By Dave Wilkinson
For The Charleston Gazette
I recently read in the Gazette about the school system’s plan to evaluate teachers based on their students’ test scores. My initial reaction was, “Why shouldn’t we do that?” After thinking about it, I decided this isn’t a fair evaluation. I’m very interested in the plight of our teachers because I think they often get a “bum rap.” I’m not a teacher, but my daughter has been a third-grade teacher in Texas for 12 years. I’ve personally put three grandchildren through grades 1 to 12 in Charleston and another who is currently in the 6th grade.
There are many things that impact test scores that teachers have little control over. Some things that come to mind are overcrowded classrooms, not enough text books, behavioral problems, students who are aloof and disinterested because of problems at home, students that have parents who don’t care about their well-being, and students that have parents who never look at, or review, their childrens’ homework.
My daughter told me about a student she had that entered the school year extremely nervous and apprehensive. She ended the year with self confidence because my daughter worked with her and showed her that she cared. The student kept in touch with my daughter after the school year was completed. I think that’s service over and beyond the call of duty. My daughter also told me that, sometimes children come to school without taking their medications, and she has to deal with that. She also has to deal with children who forget their glasses, and children who have asthma, and children who are upset because their parents are fighting and one is in jail. These things have nothing to do with test scores but definitely should be part of an evaluation because a teacher has to deal with it every day.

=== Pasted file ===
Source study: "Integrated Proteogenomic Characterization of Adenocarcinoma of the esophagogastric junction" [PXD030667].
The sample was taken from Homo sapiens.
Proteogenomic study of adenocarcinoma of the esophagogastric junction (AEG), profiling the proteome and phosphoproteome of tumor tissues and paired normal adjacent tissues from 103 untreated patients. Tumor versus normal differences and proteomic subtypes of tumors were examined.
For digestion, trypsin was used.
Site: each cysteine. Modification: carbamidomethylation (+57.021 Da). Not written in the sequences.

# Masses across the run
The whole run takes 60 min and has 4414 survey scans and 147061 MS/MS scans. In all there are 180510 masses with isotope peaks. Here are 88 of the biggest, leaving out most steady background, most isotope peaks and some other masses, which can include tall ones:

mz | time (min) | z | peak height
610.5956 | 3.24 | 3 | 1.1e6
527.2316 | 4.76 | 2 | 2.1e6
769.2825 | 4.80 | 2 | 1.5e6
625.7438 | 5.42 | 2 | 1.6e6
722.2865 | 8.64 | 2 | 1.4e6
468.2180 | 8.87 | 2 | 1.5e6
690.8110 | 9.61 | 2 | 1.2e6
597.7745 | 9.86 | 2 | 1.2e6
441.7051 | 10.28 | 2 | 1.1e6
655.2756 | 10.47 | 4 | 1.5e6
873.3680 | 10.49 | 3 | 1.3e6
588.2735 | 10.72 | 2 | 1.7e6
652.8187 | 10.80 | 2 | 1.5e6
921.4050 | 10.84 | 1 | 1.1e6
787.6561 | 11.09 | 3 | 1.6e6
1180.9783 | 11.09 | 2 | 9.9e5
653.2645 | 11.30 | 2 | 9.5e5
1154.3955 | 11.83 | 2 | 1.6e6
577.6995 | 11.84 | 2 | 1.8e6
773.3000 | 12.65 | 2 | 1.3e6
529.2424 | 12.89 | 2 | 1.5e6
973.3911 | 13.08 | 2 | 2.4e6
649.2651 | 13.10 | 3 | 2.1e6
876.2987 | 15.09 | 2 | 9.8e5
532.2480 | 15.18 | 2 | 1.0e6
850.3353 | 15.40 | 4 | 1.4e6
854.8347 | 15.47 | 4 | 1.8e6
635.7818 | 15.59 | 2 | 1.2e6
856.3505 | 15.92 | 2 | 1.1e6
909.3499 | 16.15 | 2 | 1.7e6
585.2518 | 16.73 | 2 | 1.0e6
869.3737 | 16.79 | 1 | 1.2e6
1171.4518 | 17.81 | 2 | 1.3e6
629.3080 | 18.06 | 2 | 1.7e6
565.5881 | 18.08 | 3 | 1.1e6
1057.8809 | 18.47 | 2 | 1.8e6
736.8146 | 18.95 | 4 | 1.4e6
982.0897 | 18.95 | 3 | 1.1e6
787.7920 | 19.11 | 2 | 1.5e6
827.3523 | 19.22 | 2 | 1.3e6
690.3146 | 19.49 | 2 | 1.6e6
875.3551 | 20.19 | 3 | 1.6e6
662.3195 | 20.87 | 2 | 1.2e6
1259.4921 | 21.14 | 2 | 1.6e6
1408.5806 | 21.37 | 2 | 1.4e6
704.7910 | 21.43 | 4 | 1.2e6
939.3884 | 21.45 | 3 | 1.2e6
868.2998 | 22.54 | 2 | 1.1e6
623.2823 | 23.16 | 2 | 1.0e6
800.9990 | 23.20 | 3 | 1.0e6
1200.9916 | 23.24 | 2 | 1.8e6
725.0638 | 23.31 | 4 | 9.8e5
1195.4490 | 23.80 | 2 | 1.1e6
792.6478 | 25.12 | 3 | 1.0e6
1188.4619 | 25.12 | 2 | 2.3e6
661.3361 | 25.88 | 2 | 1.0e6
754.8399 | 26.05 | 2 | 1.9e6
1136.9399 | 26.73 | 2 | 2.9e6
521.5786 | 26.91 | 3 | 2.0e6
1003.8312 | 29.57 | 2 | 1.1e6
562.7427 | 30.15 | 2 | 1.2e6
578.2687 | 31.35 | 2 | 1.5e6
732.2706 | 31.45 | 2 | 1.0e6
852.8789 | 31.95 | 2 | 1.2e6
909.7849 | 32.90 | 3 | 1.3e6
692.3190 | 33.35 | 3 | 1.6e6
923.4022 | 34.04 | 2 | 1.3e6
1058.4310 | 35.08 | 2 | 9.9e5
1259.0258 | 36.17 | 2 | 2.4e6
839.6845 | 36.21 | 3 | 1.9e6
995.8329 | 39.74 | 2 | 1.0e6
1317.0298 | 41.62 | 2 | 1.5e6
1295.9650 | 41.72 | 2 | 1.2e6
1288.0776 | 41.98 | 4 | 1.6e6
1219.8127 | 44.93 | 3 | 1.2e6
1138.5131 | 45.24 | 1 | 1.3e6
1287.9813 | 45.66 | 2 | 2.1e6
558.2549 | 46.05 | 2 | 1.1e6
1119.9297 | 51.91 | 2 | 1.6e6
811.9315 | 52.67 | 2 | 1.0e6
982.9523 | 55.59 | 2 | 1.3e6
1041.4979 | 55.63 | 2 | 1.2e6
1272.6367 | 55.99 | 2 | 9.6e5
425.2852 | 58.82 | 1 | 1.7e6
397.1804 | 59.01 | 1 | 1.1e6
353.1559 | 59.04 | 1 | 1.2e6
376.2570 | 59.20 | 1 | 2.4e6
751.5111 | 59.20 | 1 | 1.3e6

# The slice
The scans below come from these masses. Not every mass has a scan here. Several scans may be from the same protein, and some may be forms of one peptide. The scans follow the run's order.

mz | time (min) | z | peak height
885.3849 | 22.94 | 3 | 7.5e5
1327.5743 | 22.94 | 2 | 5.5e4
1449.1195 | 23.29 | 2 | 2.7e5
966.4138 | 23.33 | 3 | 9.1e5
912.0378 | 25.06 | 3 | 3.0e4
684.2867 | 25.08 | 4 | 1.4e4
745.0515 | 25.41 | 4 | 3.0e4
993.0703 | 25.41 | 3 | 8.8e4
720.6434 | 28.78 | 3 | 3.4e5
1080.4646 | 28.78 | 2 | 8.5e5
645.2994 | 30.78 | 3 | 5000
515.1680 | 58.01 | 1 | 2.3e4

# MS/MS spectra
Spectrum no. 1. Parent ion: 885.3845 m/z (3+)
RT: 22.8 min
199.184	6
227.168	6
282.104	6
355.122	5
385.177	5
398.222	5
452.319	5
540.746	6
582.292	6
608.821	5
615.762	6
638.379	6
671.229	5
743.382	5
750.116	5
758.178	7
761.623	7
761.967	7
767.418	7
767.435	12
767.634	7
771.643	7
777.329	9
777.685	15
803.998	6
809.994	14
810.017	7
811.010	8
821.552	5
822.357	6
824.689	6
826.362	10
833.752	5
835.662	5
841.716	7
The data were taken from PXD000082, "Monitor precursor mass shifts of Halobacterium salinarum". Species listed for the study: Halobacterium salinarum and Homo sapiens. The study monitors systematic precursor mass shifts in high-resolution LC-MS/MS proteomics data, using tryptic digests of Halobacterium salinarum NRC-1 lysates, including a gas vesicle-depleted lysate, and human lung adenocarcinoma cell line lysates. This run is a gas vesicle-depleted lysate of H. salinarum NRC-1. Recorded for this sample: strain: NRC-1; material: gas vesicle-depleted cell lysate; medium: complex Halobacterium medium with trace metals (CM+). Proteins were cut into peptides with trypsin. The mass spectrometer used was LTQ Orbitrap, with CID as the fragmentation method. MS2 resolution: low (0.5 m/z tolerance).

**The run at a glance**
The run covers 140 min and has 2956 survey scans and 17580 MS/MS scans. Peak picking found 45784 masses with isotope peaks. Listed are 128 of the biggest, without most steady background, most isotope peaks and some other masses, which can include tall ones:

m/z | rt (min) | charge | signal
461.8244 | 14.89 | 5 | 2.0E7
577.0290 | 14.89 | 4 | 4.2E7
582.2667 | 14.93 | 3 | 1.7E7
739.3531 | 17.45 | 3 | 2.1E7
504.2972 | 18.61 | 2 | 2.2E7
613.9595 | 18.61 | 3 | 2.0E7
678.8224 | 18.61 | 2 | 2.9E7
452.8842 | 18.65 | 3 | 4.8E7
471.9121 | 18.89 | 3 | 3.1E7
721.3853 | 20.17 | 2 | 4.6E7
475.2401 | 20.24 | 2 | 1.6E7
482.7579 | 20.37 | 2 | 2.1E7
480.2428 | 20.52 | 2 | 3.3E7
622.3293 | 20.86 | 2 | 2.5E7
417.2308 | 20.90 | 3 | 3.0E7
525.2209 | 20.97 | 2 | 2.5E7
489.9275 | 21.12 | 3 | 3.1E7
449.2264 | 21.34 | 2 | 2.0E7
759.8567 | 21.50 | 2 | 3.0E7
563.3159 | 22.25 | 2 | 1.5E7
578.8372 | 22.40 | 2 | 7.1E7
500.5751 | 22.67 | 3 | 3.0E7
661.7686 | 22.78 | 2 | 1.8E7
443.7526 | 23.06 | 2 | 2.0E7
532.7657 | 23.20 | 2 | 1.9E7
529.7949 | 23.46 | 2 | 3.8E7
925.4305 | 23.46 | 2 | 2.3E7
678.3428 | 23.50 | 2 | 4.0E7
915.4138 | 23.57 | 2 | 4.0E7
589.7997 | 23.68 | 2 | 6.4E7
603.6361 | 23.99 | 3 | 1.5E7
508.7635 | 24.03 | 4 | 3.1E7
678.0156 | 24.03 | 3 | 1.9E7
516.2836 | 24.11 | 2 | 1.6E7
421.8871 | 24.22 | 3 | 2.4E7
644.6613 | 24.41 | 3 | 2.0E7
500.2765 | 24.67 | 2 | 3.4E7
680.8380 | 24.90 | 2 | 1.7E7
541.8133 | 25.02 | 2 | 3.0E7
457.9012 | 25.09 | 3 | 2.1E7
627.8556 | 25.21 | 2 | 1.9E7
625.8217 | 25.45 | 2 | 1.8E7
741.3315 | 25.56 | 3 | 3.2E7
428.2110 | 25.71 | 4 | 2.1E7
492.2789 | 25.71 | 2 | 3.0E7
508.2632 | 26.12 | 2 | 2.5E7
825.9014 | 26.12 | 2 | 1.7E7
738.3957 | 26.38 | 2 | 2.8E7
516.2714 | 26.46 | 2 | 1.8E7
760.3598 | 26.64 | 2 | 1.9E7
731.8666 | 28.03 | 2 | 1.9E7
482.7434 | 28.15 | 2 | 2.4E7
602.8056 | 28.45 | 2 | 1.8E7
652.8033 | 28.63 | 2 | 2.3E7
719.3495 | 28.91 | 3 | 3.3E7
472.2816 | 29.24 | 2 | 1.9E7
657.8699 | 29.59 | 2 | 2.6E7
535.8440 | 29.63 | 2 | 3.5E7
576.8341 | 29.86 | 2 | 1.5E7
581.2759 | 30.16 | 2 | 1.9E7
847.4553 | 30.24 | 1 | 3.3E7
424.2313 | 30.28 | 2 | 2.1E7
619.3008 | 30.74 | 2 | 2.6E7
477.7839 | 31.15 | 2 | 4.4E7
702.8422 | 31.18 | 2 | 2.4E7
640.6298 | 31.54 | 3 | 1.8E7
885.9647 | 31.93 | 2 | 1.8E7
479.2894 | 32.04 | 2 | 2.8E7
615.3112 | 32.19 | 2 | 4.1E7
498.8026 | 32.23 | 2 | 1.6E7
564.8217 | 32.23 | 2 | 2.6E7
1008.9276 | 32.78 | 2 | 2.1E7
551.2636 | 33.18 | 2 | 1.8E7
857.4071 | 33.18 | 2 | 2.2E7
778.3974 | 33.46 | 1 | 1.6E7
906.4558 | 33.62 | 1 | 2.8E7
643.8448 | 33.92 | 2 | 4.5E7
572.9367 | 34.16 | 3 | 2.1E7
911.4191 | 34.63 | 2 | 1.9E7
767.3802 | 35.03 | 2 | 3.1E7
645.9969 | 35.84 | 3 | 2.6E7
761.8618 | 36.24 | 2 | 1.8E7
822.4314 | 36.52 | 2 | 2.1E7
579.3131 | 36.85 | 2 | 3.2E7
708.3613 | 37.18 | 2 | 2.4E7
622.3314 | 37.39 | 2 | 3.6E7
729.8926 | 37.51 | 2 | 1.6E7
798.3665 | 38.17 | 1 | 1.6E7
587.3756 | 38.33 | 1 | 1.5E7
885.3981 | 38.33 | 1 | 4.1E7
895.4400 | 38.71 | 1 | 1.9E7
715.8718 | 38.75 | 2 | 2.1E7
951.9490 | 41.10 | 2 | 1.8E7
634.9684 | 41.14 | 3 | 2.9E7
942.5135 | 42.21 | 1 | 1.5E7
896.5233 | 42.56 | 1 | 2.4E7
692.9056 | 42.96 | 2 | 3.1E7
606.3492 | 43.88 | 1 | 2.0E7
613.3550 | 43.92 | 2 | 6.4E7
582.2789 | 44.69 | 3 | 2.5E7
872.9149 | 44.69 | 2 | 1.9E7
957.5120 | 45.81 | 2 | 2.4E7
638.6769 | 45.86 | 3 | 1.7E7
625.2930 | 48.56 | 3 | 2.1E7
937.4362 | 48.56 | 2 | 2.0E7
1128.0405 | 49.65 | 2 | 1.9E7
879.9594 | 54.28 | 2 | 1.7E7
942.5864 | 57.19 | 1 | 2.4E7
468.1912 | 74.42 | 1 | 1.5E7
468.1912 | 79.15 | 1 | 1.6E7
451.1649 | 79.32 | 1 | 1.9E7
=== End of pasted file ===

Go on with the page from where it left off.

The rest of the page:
An evaluation system that is based on the students’ test scores misses the point. Sure, test scores are important, but that’s only one part of the equation. The improvement of a student isn’t always about test scores. A teacher’s passion for the job and caring about the students are extremely important factors that cannot be ignored. The teacher with the best test scores isn’t necessarily the best teacher.
A good teacher evaluation system must take into consideration the differences in the jobs of those being evaluated. If it doesn’t, we will continue to lose teachers at a rate as high, or higher, than we are now. We need good, passionate and compassionate teachers, and we should do everything we can to get them and keep them. Evaluating them fairly is extremely important and giving them raises commensurate with their evaluations is just as important.
Dave Wilkinson, of Charleston, is a retired senior analyst in information systems at Union Carbide.